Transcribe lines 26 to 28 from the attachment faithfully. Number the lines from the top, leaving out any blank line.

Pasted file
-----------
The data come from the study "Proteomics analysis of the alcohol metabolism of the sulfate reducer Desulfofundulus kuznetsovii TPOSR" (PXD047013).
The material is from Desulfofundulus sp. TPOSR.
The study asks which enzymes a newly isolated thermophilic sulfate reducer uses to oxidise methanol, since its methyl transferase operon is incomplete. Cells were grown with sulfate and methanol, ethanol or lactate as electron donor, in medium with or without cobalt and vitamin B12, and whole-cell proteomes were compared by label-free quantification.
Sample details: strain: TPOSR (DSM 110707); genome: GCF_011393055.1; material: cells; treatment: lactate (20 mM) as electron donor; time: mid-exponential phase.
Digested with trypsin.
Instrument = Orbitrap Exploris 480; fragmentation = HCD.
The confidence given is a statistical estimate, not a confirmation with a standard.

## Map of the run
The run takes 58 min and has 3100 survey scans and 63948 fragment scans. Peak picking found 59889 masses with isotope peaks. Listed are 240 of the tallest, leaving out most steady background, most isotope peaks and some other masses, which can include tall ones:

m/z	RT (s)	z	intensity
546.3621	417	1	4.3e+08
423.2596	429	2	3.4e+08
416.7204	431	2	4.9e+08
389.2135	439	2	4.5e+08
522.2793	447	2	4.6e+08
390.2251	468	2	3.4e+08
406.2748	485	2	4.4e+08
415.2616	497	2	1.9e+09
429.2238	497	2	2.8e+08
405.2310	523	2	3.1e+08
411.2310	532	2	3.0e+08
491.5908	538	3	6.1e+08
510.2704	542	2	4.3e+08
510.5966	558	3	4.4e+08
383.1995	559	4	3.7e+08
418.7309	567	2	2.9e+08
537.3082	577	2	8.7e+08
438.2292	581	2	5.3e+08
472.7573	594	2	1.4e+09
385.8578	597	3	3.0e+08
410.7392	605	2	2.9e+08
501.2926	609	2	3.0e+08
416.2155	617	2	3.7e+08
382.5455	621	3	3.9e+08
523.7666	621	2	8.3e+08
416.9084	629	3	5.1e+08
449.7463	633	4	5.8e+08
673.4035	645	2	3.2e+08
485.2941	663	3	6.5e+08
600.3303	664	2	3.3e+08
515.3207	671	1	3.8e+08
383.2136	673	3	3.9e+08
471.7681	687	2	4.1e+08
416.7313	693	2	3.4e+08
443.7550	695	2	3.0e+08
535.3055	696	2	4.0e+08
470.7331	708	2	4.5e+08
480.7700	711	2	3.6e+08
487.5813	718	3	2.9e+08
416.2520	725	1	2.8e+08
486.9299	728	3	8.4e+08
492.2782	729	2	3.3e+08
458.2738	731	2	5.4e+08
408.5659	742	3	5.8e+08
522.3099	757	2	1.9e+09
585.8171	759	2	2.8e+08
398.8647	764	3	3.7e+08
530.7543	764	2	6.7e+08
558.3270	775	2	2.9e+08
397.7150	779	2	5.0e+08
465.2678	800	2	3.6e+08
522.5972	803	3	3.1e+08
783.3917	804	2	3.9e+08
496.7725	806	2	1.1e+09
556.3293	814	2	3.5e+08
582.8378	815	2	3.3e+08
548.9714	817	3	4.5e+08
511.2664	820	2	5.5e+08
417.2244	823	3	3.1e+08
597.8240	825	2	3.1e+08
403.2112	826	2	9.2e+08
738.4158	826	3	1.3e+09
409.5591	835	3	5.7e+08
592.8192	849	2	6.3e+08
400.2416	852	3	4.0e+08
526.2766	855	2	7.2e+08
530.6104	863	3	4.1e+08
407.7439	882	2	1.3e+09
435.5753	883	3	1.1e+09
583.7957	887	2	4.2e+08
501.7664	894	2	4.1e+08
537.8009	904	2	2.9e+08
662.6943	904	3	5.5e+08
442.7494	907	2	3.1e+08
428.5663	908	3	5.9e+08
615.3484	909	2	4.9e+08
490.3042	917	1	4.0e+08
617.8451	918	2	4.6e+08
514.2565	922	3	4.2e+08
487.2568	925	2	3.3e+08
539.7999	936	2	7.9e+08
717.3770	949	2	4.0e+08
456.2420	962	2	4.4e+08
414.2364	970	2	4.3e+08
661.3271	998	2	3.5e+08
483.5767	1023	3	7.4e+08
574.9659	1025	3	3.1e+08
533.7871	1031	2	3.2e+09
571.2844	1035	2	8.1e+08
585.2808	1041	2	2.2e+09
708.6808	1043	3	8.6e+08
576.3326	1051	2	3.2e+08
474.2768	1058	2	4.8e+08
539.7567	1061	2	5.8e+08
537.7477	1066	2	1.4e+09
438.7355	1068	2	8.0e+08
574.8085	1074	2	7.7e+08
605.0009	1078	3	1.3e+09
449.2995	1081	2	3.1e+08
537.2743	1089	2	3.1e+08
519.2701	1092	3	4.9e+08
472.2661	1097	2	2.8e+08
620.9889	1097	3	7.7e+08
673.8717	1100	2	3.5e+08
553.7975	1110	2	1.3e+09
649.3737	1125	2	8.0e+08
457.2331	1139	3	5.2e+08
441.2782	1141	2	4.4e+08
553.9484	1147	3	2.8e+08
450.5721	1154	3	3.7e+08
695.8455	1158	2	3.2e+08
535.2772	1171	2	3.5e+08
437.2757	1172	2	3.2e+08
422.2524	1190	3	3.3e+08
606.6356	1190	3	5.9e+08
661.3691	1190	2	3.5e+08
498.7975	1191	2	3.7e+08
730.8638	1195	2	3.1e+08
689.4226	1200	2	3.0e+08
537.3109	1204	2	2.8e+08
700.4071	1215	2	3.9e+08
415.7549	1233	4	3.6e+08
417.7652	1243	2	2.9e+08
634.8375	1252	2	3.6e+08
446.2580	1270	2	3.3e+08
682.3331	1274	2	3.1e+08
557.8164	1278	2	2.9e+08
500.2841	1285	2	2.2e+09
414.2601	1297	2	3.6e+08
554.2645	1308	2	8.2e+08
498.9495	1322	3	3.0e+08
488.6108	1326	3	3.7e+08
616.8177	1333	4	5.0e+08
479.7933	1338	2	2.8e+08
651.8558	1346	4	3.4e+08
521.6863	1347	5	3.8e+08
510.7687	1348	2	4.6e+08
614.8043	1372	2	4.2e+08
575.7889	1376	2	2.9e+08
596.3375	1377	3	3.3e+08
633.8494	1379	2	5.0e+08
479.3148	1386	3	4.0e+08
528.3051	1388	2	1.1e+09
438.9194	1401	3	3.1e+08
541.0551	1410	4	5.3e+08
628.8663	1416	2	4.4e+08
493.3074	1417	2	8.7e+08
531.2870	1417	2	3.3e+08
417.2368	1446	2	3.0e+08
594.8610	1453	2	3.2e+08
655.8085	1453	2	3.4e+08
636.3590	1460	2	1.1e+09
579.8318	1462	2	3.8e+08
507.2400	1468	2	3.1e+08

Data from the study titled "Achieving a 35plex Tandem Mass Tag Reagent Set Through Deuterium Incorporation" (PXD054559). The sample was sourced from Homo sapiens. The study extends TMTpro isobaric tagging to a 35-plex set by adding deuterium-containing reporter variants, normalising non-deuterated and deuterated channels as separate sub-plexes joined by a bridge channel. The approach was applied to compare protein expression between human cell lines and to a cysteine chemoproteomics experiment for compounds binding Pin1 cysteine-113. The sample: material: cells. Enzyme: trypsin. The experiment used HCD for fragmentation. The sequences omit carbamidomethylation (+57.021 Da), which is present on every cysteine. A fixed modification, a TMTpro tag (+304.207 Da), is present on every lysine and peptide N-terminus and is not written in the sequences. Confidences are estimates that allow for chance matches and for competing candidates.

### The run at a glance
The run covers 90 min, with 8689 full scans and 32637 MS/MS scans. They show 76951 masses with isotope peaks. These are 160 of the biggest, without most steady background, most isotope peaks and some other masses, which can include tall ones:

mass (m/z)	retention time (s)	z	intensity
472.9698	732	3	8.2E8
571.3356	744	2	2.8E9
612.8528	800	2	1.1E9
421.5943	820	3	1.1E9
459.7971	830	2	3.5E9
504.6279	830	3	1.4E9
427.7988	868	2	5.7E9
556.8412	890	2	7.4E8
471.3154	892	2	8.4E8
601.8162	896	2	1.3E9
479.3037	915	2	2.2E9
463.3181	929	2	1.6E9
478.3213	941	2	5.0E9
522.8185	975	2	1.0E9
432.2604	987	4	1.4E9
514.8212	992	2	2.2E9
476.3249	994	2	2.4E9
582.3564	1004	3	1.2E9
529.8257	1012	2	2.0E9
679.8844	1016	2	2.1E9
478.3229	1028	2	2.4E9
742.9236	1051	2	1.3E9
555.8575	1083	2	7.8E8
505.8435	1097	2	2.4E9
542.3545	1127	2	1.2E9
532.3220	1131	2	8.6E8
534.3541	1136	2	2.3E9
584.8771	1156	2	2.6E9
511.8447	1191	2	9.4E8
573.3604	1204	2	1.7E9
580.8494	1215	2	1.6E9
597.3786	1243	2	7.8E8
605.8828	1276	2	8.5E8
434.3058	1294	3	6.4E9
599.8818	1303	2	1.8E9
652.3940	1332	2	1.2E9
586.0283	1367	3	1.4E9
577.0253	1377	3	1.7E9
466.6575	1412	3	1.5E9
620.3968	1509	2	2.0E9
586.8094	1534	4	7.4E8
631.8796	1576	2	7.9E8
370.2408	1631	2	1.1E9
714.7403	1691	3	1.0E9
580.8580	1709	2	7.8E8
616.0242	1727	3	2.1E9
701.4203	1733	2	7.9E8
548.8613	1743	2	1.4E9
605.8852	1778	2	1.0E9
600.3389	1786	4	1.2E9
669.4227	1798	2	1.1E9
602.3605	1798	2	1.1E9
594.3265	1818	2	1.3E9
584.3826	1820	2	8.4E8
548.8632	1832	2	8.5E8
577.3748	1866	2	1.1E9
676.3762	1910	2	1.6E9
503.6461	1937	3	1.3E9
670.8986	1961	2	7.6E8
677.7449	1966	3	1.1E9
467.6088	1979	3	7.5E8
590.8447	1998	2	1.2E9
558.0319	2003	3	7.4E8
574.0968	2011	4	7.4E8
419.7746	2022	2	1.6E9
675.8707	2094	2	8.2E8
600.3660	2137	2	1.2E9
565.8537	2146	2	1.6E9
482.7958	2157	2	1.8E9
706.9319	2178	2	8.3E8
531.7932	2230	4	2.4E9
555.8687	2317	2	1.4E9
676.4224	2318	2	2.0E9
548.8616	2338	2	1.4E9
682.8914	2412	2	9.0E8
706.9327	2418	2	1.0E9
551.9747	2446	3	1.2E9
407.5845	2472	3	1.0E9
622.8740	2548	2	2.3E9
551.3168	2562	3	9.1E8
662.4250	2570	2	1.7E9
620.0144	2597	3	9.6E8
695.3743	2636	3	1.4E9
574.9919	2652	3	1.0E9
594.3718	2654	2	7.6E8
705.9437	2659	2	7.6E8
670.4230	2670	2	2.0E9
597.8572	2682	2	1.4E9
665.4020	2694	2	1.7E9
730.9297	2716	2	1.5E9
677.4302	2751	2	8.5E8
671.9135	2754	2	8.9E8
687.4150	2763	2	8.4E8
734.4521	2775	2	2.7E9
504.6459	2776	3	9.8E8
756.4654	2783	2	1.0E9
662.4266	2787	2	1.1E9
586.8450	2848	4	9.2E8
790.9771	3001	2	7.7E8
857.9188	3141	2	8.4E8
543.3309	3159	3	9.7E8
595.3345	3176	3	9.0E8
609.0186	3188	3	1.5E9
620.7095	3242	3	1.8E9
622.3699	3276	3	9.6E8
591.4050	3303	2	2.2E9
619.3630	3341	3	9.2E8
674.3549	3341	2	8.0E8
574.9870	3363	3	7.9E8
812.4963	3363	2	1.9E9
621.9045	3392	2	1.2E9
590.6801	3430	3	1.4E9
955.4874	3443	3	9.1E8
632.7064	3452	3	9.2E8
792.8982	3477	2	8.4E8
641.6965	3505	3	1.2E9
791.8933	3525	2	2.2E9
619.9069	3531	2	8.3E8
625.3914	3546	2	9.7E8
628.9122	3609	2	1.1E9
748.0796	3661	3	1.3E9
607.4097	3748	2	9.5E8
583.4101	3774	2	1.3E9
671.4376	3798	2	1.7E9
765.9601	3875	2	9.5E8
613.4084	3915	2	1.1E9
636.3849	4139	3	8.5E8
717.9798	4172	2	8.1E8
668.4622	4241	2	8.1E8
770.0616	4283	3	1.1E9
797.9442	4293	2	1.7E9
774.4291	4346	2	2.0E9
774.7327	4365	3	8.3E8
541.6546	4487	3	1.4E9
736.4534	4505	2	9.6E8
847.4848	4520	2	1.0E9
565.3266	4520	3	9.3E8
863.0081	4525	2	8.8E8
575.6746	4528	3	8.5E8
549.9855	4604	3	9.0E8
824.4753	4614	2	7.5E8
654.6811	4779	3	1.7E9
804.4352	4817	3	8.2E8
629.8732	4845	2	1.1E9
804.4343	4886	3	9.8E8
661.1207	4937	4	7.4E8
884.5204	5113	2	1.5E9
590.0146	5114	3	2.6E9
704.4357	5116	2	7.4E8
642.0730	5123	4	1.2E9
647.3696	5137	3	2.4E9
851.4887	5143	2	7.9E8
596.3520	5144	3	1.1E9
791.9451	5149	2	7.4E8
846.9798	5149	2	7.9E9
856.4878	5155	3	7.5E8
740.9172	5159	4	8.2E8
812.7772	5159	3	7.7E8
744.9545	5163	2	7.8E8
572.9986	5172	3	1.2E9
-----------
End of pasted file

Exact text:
418.7309	567	2	2.9e+08
537.3082	577	2	8.7e+08
438.2292	581	2	5.3e+08